In the Western world of the 21st Century, we face a culture of increasing demand and distraction, where we are constantly expected to be connected, with the result that time allocated to sleep is increasingly truncated and neglected. This is the point made by Professor Matthew Walker in the first paragraph of his bestselling book ‘Why We Sleep’, stating that two-thirds of adults in all developed nations fail to obtain the recommended 8 h of sleep advocated by the WHO and the National Sleep Foundation in the USA. Matthew Walker is Professor of Neuroscience and Psychology at the University of California, Berkeley, and founder and Director of the Centre for Human Sleep Science, and more interestingly a self-appointed sleep diplomat. Western society’s attitude to sleep was blithely encapsulated in a comment made by a lawyer to her therapist in a popular current TV series. In expressing how time-pressured she was, she asked whether the intervention being discussed could be employed during sleep as ‘this was 4 hours in her day that she didn’t need’. Indeed, as Professor Walker states, much of Western society’s apathy towards sleep can be accounted for by science’s failure to explain the evolutionary purpose of sleep or why we need it. This in turn has led to a scenario in which neglecting sleep has become the norm, to the point that the WHO has declared that there is a sleep deficiency epidemic in industrialized countries. If sleep is unnecessary, he argues, why is some form of sleep ubiquitous across all species studied, but also why are humans the only species that regularly (and routinely) chooses to deprive itself of adequate sleep time? (Fig. 1). Figure 1 View largeDownload slide Sleep-time and well-being. Reduced average sleeping time and ill-health. Figure 1 View largeDownload slide Sleep-time and well-being. Reduced average sleeping time and ill-health. View largeDownload slide WHY WE SLEEP: THE NEW SCIENCE OF SLEEP AND DREAMS By Matthew Walker, 2018 Penguin, London ISBN-13: 978-0141983769 Price: £9.99 View largeDownload slide WHY WE SLEEP: THE NEW SCIENCE OF SLEEP AND DREAMS By Matthew Walker, 2018 Penguin, London ISBN-13: 978-0141983769 Price: £9.99 Nevertheless no one is advocating that people can do without sleep completely. It has been shown experimentally in rats that total sleep deprivation is rapidly fatal in a comparable time frame to total food deprivation, on average 15 days. Absence of rapid eye movement (REM) sleep was similarly fatal in about 15 days whilst selective suppression of non-REM sleep was also fatal but in a longer time frame (around 45 days) (Rechtschaffen et al., 1983). The fact that complete sleep deprivation is similarly fatal is illustrated by the rare prion disorder ‘fatal familial insomnia’ and the tragic case of Michael Corke, who contracted the disease at the age of 40, dying 2 years later bedbound and aphasic in a state comparable to end-stage dementia. Our understanding of sleep physiology and the role of the different sleep stages has increased significantly since the seminal work of Eugene Aserinsky and Nathaniel Kleitman in 1952 when they recognized that sleep could be subdivided into different stages based on their defining ocular features (Aserinsky and Kleitman, 2003). The oscillation between non-REM sleep, which can be further subdivided into light (stages 1 and 2) and deep non-REM (stages 3 and 4), and REM sleep, constitutes the sleep cycle. REM sleep, which predominates in the later stages of the sleep cycle, also predominates in early life, both in the foetus and early childhood, progressively decreasing thereafter. Non-REM, especially deep non-REM, appears to be instrumental in brain maturation and seems to be particularly important in teenagers for the healthy transition into adulthood. Indeed, suppression of deep non-REM sleep in juvenile rats prevented maturational refinement of brain connectivity (Frank et al., 2001). Moreover, caffeine has been shown to disrupt deep non-REM sleep in juvenile rats, delaying several measures of brain maturation as well as the development of appropriate social activity (Olini et al., 2013). Could increasing use of caffeine potentially have similar consequences in teenagers? The importance of recognizing the differences in the circadian rhythm between people of different ages is a major point in Walker’s book, with the author strongly advocating later school starts (for example 10 am) in line with teenagers’ natural circadian rhythm (late to bed, late to rise). Potential benefits might include improved academic performance and a reduction in behavioural issues. Whilst the title of the book asks why we sleep, the book is mainly focused on the deleterious effects of a lack of sleep, in particular a predisposition to ill health. Indeed, chronic sleep deprivation appears to be associated with myriad poor health outcomes including poorer cognitive function, impaired immunological responses (and reduced efficacy of vaccines) and an increased risk of diabetes and obesity, to name but a few. Epidemiological data from the USA, for example, demonstrate an inverse relationship between the average number of hours slept (9 h in the 1940s to under 7 h in the 2000s) and the prevalence of obesity in the population (12.5% in the 1940s to 35% in the 2000s) (Fig. 2). Figure 2 View largeDownload slide Sleep loss and obesity. The inverse relationship between decreasing levels of sleep and increasing obesity levels (US National Demographic Data). Figure 2 View largeDownload slide Sleep loss and obesity. The inverse relationship between decreasing levels of sleep and increasing obesity levels (US National Demographic Data). In addition to the increased risk of comorbidities with chronic sleep deprivation, sleep deprivation also increases the risk of occupational injury and in particular road traffic accidents. Walker describes a study using a driving stimulator, in which the number of off-road deviations was compared in participants who had been divided into four groups with different experimental conditions: (i) 8 h of sleep; (ii) 4 h of sleep; (iv) 8 h of sleep plus alcohol to the point of being legally drunk; and (iv) 4 h of sleep plus alcohol to the point of being legally drunk. Those who had slept 8 h made few if any off-road errors. The subjects who had slept 4 h and those who were legally drunk had a comparable level of errors, making six times more off-road errors than the first group. In contrast, those in the fourth group, who had had only 4 h of sleep and were also legally drunk made almost 30 times more off-road deviations compared to the sober well-rested group, indicating a multiplicative effect of sleep deprivation and alcohol (Horne et al., 2003). This effect seems to be exacerbated in the presence of a pre-existing (untreated) sleep condition. In addition to the negative effects of sleep deprivation, Walker also discusses the benefits and restorative effects of sleep on memory and learning consolidation. In a study examining the effects of a daytime nap on learning and memory, healthy volunteers were divided into nap and no-nap groups. Both underwent a rigorous session of learning involving 100 face-name pairs at 12 pm, with the two groups obtaining comparable results. Thereafter one group was allowed to sleep for 90 min (with EEG recording to monitor the depth of sleep) whilst the no-nap group stayed awake and continued performing mental activities throughout the day. At 6 pm the two groups underwent a further session of intensive learning. Those who had stayed awake (no-nap group) demonstrated a progressive deterioration in learning ability despite a stable level of concentration. In contrast, those in the nap group demonstrated improved memory capacity, with a not insignificant learning advantage of 20% in the 6 pm test (Mander et al., 2011). Further analysis of why sleep was beneficial to memory suggested that the benefits may be related to the amount of lighter stage 2 non-REM sleep obtained, and in particular the number of sleep spindles. This was predictive of the change in learning from before relative to after sleep, i.e. the more sleep spindles an individual generated, the greater the restorative effect of sleep on learning ability. In a further study participants learned a list of facts before going to bed, being allowed a full 8 h of sleep (with EEG recording). Participants were tested the following morning for memory retention, and the quality of their sleep was analysed. The amount of deep non-REM sleep (and sleep spindles) correlated with the number of facts retained. This is of interest as the amount and quality of deep non-REM sleep deteriorates with age. Individuals aged 60–80 years generate 40% fewer sleep spindles compared to healthy young adults (Mander et al., 2014). Moreover, Walker and colleagues showed that the fewer sleep spindles an elderly individual produced in a particular night, the poorer their learning ability and retention of material presented to them the night before. Those who routinely sleep less than 6 h a night seem to be at particular risk of depriving themselves of deep non-REM, which typically occurs later in the sleep cycle. The association between sleep disruption and the risk of Alzheimer’s disease is an area of significant public health importance. Sleep disorders such as insomnia are relatively common in people with dementia, and the association between the two appears to be more than casual. In Alzheimer’s disease, the accumulation of amyloid-β starts early (and later becomes most severe) in the medial prefrontal cortex (mPFC), which also appears crucial for the generation of deep non-REM sleep in healthy individuals (Mander et al., 2013). Walker and colleagues have subsequently shown in studies using PET scans, that the greater the amount of amyloid-β deposited in the mPFC, the lower the quality of deep non-REM sleep in an individual (Mander et al., 2015). In another study, they presented elderly individuals showing varying degrees of amyloid deposition with a list of new facts and tested their memory retention the following morning. Those with severe amyloid deposits in the frontal lobes had the most severe loss of deep non-REM sleep and in addition performed the worst in the memory test (Mander et al., 2015). This led Walker to make the prediction that chronic sleep deprivation throughout adult life significantly increases the risk of Alzheimer’s disease in later life, a link that has been shown in several epidemiological studies of people with chronic insomnia and sleep-disrupting conditions (Lim et al., 2013). Two conclusions can be drawn from such studies: (i) diagnosing and treating disorders that result in chronic sleep deprivation such as obstructive sleep apnoea is of paramount importance as a public health initiative to reduce the overall burden of dementia; and (ii) it raises the intriguing possibility that finding a means of restoring the quality and amount of deep non-REM sleep in elderly individuals and people with dementia, as Walker and others are trying to do, may be protective against Alzheimer’s disease or slow progression in individuals already affected (Mander et al., 2016). In summary, Walker does a commendable job in bridging the gap between cutting edge sleep research and popular science. In so doing, he performs an important public service in highlighting the importance (and benefits) of a good night’s sleep in our society where such a goal is increasingly marginalized. On an individual level, I doubt if anyone who reads this book will ever feel comfortable getting only 5–6 h of sleep per night or indeed with the normalized state of sleep deprivation that increasingly exists and indeed is lauded, in Western societies. Perhaps that, in writing this book, will be Walker’s greatest achievement. References Aserinsky E , Kleitman N . Regularly occurring periods of eye motility, and concomitant phenomena, during sleep. 1953. Comment in Fiftieth anniversary of the discovery of rapid eye movement (REM) sleep . J Neuropsychiatry Clin Neurosci 2003 ; 15 : 454 – 5 . Google Scholar CrossRef Search ADS PubMed Frank MG , Issa NP , Stryker MP . Sleep enhances plasticity in the developing visual cortex . Neuron 2001 ; 30 : 275 – 87 . Google Scholar CrossRef Search ADS PubMed Horne JA , Reyner LA , Barrett PR . Driving impairment due to sleepiness is exacerbated by low alcohol intake . Occup Environ Med 2003 ; 60 : 689 – 92 . Google Scholar CrossRef Search ADS PubMed Lim AS , Kowgier M , Yu L , Buchman AS , Bennett DA . Sleep fragmentation and the risk of incident Alzheimer's disease and cognitive decline in older persons . Sleep 2013 ; 36 : 1027 – 32 . Google Scholar CrossRef Search ADS PubMed Mander BA , Marks SM , Vogel JW , Rao V , Lu B , Saletin JM , et al. β-amyloid disrupts human NREM slow waves and related hippocampus-dependent memory consolidation . Nat Neurosci 2015 ; 18 : 1051 – 7 . Google Scholar CrossRef Search ADS PubMed Mander BA , Rao V , Lu B , Saletin JM , Ancoli-Israel S , Jagust WJ , et al. Impaired prefrontal sleep spindle regulation of hippocampal-dependent learning in older adults . Cereb Cortex 2014 ; 24 : 3301 – 9 . Google Scholar CrossRef Search ADS PubMed Mander BA , Rao V , Lu B , Saletin JM , Lindquist JR , Ancoli-Israel S , et al. Prefrontal atrophy, disrupted NREM slow waves and impaired hippocampal-dependent memory in aging . Nat Neurosci 2013 ; 16 : 357 – 64 . Google Scholar CrossRef Search ADS PubMed Mander BA , Santhanam S , Saletin JM , Walker MP . Wake deterioration and sleep restoration of human learning . Curr Biol 2011 ; 21 : R183 – 4 . Google Scholar CrossRef Search ADS PubMed Mander BA , Winer JR , Jagust WJ , Walker MP . Sleep: a novel mechanistic pathway, biomarker, and treatment target in the pathology of Alzheimer's disease? Trends Neurosci 2016 ; 39 : 552 – 66 . Google Scholar CrossRef Search ADS PubMed Olini N , Kurth S , Huber R . The effects of caffeine on sleep and maturational markers in the rat . PLoS One 2013 ; 8 : e72539 . Google Scholar CrossRef Search ADS PubMed Rechtschaffen A , Gilliland MA , Bergmann BM , Winter JB . Physiological correlates of prolonged sleep deprivation in rats . Science 1983 ; 221 : 182 – 4 . Google Scholar CrossRef Search ADS PubMed © The Author(s) (2018). Published by Oxford University Press on behalf of the Guarantors of Brain. All rights reserved. For permissions, please email: email@example.com This article is published and distributed under the terms of the Oxford University Press, Standard Journals Publication Model (https://academic.oup.com/journals/pages/about_us/legal/notices)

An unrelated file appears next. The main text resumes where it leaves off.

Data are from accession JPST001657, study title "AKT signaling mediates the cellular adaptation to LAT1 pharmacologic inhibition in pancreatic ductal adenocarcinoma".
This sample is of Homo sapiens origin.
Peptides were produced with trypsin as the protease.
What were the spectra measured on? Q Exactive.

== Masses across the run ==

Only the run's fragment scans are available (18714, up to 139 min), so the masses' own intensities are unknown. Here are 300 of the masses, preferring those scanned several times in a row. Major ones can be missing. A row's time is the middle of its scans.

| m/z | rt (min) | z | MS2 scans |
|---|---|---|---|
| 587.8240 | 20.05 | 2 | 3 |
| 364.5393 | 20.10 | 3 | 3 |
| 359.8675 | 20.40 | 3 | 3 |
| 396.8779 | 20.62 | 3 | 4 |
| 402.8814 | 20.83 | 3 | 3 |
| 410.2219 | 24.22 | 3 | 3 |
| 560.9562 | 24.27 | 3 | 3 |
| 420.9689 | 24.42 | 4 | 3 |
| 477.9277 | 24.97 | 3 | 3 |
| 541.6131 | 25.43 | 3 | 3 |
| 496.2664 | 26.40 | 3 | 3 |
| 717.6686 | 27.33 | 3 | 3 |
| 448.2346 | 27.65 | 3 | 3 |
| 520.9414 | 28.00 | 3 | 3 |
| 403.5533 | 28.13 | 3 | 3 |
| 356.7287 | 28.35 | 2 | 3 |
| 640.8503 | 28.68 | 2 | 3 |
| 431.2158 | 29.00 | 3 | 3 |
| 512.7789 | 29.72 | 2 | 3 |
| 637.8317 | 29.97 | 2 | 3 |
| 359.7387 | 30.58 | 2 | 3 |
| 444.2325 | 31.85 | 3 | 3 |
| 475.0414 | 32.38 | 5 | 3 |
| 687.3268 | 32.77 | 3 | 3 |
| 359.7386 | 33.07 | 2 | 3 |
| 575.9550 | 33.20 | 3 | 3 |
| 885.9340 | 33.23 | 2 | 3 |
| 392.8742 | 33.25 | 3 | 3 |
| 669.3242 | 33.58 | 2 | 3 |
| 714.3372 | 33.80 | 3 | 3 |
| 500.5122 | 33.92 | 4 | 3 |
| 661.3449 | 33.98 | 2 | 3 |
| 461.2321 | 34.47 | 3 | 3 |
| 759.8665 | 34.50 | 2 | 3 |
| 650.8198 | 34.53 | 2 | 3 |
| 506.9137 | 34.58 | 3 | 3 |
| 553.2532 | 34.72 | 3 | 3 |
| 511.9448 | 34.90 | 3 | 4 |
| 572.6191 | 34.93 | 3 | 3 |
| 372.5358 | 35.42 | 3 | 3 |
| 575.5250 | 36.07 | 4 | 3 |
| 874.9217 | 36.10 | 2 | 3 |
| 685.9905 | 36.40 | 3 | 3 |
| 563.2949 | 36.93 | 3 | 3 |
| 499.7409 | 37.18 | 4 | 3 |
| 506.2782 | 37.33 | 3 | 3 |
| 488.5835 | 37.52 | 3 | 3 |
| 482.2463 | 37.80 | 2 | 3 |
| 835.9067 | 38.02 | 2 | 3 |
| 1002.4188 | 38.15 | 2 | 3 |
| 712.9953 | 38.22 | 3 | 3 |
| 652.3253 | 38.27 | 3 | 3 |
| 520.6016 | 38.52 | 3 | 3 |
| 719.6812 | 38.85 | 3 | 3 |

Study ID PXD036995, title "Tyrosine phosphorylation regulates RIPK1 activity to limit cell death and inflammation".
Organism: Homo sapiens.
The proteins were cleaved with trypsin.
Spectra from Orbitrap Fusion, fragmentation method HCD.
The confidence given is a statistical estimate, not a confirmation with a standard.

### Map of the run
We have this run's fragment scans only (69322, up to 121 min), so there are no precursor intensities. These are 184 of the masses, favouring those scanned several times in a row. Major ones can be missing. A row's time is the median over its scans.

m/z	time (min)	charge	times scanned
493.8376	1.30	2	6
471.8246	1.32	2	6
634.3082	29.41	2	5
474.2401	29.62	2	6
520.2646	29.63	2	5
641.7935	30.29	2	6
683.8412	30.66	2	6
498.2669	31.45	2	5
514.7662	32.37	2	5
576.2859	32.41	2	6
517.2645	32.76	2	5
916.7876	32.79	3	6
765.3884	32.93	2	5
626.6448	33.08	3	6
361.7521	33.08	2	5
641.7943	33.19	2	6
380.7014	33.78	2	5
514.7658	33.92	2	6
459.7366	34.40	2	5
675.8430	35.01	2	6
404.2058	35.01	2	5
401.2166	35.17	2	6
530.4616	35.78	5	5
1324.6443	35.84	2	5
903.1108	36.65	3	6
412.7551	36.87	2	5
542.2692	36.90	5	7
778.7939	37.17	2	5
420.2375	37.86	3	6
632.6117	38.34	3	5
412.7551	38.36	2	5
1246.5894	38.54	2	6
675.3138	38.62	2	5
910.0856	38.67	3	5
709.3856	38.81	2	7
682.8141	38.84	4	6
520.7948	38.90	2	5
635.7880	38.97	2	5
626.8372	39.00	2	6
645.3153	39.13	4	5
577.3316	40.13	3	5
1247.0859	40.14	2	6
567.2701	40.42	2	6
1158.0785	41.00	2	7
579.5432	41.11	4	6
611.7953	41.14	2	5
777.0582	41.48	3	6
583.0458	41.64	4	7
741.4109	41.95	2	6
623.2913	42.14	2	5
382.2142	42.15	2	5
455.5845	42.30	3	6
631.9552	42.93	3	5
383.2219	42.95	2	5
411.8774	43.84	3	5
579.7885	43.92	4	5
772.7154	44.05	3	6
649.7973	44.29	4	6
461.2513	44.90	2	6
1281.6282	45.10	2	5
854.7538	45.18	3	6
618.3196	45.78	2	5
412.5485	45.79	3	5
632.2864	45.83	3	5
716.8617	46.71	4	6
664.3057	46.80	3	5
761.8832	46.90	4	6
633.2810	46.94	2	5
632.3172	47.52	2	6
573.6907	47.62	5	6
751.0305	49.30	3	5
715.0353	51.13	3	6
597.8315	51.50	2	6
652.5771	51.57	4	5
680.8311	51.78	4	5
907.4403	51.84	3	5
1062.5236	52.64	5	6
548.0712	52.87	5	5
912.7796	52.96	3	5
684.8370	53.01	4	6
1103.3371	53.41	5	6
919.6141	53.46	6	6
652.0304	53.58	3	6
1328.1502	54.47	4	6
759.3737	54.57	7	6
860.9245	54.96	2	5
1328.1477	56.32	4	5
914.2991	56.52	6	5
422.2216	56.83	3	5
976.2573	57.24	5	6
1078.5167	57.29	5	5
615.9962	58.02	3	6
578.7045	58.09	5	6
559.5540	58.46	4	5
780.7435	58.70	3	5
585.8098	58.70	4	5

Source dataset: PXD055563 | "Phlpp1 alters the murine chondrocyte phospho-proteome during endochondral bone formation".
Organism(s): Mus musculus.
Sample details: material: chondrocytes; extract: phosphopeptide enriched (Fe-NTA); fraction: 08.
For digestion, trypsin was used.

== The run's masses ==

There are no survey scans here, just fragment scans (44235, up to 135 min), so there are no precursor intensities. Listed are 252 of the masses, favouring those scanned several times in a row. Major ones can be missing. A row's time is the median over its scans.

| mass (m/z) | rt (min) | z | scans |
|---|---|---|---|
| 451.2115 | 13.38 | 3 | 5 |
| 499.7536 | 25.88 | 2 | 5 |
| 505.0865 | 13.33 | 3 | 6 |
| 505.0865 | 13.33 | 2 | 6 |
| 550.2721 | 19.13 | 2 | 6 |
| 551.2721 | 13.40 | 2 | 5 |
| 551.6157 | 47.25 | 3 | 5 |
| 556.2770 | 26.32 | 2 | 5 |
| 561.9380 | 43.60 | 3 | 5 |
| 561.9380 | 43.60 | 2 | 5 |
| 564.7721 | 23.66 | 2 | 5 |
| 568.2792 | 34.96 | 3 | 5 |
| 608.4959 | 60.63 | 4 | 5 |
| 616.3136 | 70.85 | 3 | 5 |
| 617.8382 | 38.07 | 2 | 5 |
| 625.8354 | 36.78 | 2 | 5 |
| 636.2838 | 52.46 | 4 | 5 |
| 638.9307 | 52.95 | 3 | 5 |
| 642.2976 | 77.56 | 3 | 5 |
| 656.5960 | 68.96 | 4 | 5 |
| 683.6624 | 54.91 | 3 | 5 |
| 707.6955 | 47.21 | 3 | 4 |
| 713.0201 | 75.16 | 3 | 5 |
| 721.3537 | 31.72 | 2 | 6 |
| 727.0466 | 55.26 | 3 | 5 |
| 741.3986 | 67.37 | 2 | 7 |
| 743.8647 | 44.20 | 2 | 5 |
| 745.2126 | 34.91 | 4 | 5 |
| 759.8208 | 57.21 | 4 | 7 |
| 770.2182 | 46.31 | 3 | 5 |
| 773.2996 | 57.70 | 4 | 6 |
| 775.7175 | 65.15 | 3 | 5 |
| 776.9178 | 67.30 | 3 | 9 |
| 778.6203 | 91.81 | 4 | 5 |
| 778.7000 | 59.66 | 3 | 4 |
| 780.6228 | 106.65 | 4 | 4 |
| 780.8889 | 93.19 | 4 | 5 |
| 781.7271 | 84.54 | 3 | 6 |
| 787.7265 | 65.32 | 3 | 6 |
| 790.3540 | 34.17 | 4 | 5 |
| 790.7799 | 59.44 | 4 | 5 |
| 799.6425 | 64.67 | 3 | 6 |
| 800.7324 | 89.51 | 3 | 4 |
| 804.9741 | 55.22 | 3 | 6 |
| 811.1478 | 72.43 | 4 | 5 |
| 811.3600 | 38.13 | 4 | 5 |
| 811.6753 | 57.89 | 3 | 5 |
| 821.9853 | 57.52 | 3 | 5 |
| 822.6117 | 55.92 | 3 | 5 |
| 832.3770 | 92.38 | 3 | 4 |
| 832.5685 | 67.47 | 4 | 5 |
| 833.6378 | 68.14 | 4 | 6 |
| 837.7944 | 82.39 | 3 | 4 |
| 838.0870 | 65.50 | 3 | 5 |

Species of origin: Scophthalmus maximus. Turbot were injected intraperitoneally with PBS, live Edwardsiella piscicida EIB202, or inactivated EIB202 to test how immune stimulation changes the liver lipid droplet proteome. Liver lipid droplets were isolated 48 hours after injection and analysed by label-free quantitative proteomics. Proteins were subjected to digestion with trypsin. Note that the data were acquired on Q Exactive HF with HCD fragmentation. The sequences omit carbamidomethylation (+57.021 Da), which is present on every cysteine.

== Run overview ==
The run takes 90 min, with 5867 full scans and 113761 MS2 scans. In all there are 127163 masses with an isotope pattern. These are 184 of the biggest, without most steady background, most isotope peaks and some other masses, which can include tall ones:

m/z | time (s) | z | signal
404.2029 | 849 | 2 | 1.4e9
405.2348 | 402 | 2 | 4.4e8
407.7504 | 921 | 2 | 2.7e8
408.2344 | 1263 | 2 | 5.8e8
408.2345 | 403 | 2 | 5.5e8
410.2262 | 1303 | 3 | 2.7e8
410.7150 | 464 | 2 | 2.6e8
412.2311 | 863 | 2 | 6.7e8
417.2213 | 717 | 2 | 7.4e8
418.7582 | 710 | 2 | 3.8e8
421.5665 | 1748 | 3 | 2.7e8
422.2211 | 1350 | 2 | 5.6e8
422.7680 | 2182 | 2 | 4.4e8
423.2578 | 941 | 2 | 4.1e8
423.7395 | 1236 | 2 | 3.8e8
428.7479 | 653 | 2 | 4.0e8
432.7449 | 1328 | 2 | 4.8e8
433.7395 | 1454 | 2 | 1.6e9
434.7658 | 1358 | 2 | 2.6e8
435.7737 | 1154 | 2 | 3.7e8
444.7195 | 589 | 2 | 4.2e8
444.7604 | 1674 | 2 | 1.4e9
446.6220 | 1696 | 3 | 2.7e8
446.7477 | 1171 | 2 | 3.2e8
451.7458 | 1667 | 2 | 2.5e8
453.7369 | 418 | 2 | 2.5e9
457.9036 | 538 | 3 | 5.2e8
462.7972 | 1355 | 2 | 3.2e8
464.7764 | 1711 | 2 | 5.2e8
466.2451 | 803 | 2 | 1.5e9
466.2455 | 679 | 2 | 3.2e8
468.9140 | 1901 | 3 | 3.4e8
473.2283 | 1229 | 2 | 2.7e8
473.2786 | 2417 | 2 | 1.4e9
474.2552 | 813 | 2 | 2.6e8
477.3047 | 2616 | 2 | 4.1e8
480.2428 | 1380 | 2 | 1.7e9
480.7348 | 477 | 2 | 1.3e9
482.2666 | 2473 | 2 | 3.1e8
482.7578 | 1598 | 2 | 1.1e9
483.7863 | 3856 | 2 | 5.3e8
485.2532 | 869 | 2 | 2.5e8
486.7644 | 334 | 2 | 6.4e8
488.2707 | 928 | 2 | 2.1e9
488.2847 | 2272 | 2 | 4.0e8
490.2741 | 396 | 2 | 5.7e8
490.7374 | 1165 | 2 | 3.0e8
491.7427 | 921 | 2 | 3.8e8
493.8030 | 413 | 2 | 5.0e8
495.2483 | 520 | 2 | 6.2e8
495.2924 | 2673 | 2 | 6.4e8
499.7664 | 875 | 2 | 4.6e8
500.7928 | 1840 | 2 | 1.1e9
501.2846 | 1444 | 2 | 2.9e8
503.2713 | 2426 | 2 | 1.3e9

Brain – Oxford University Press
Published: Apr 27, 2018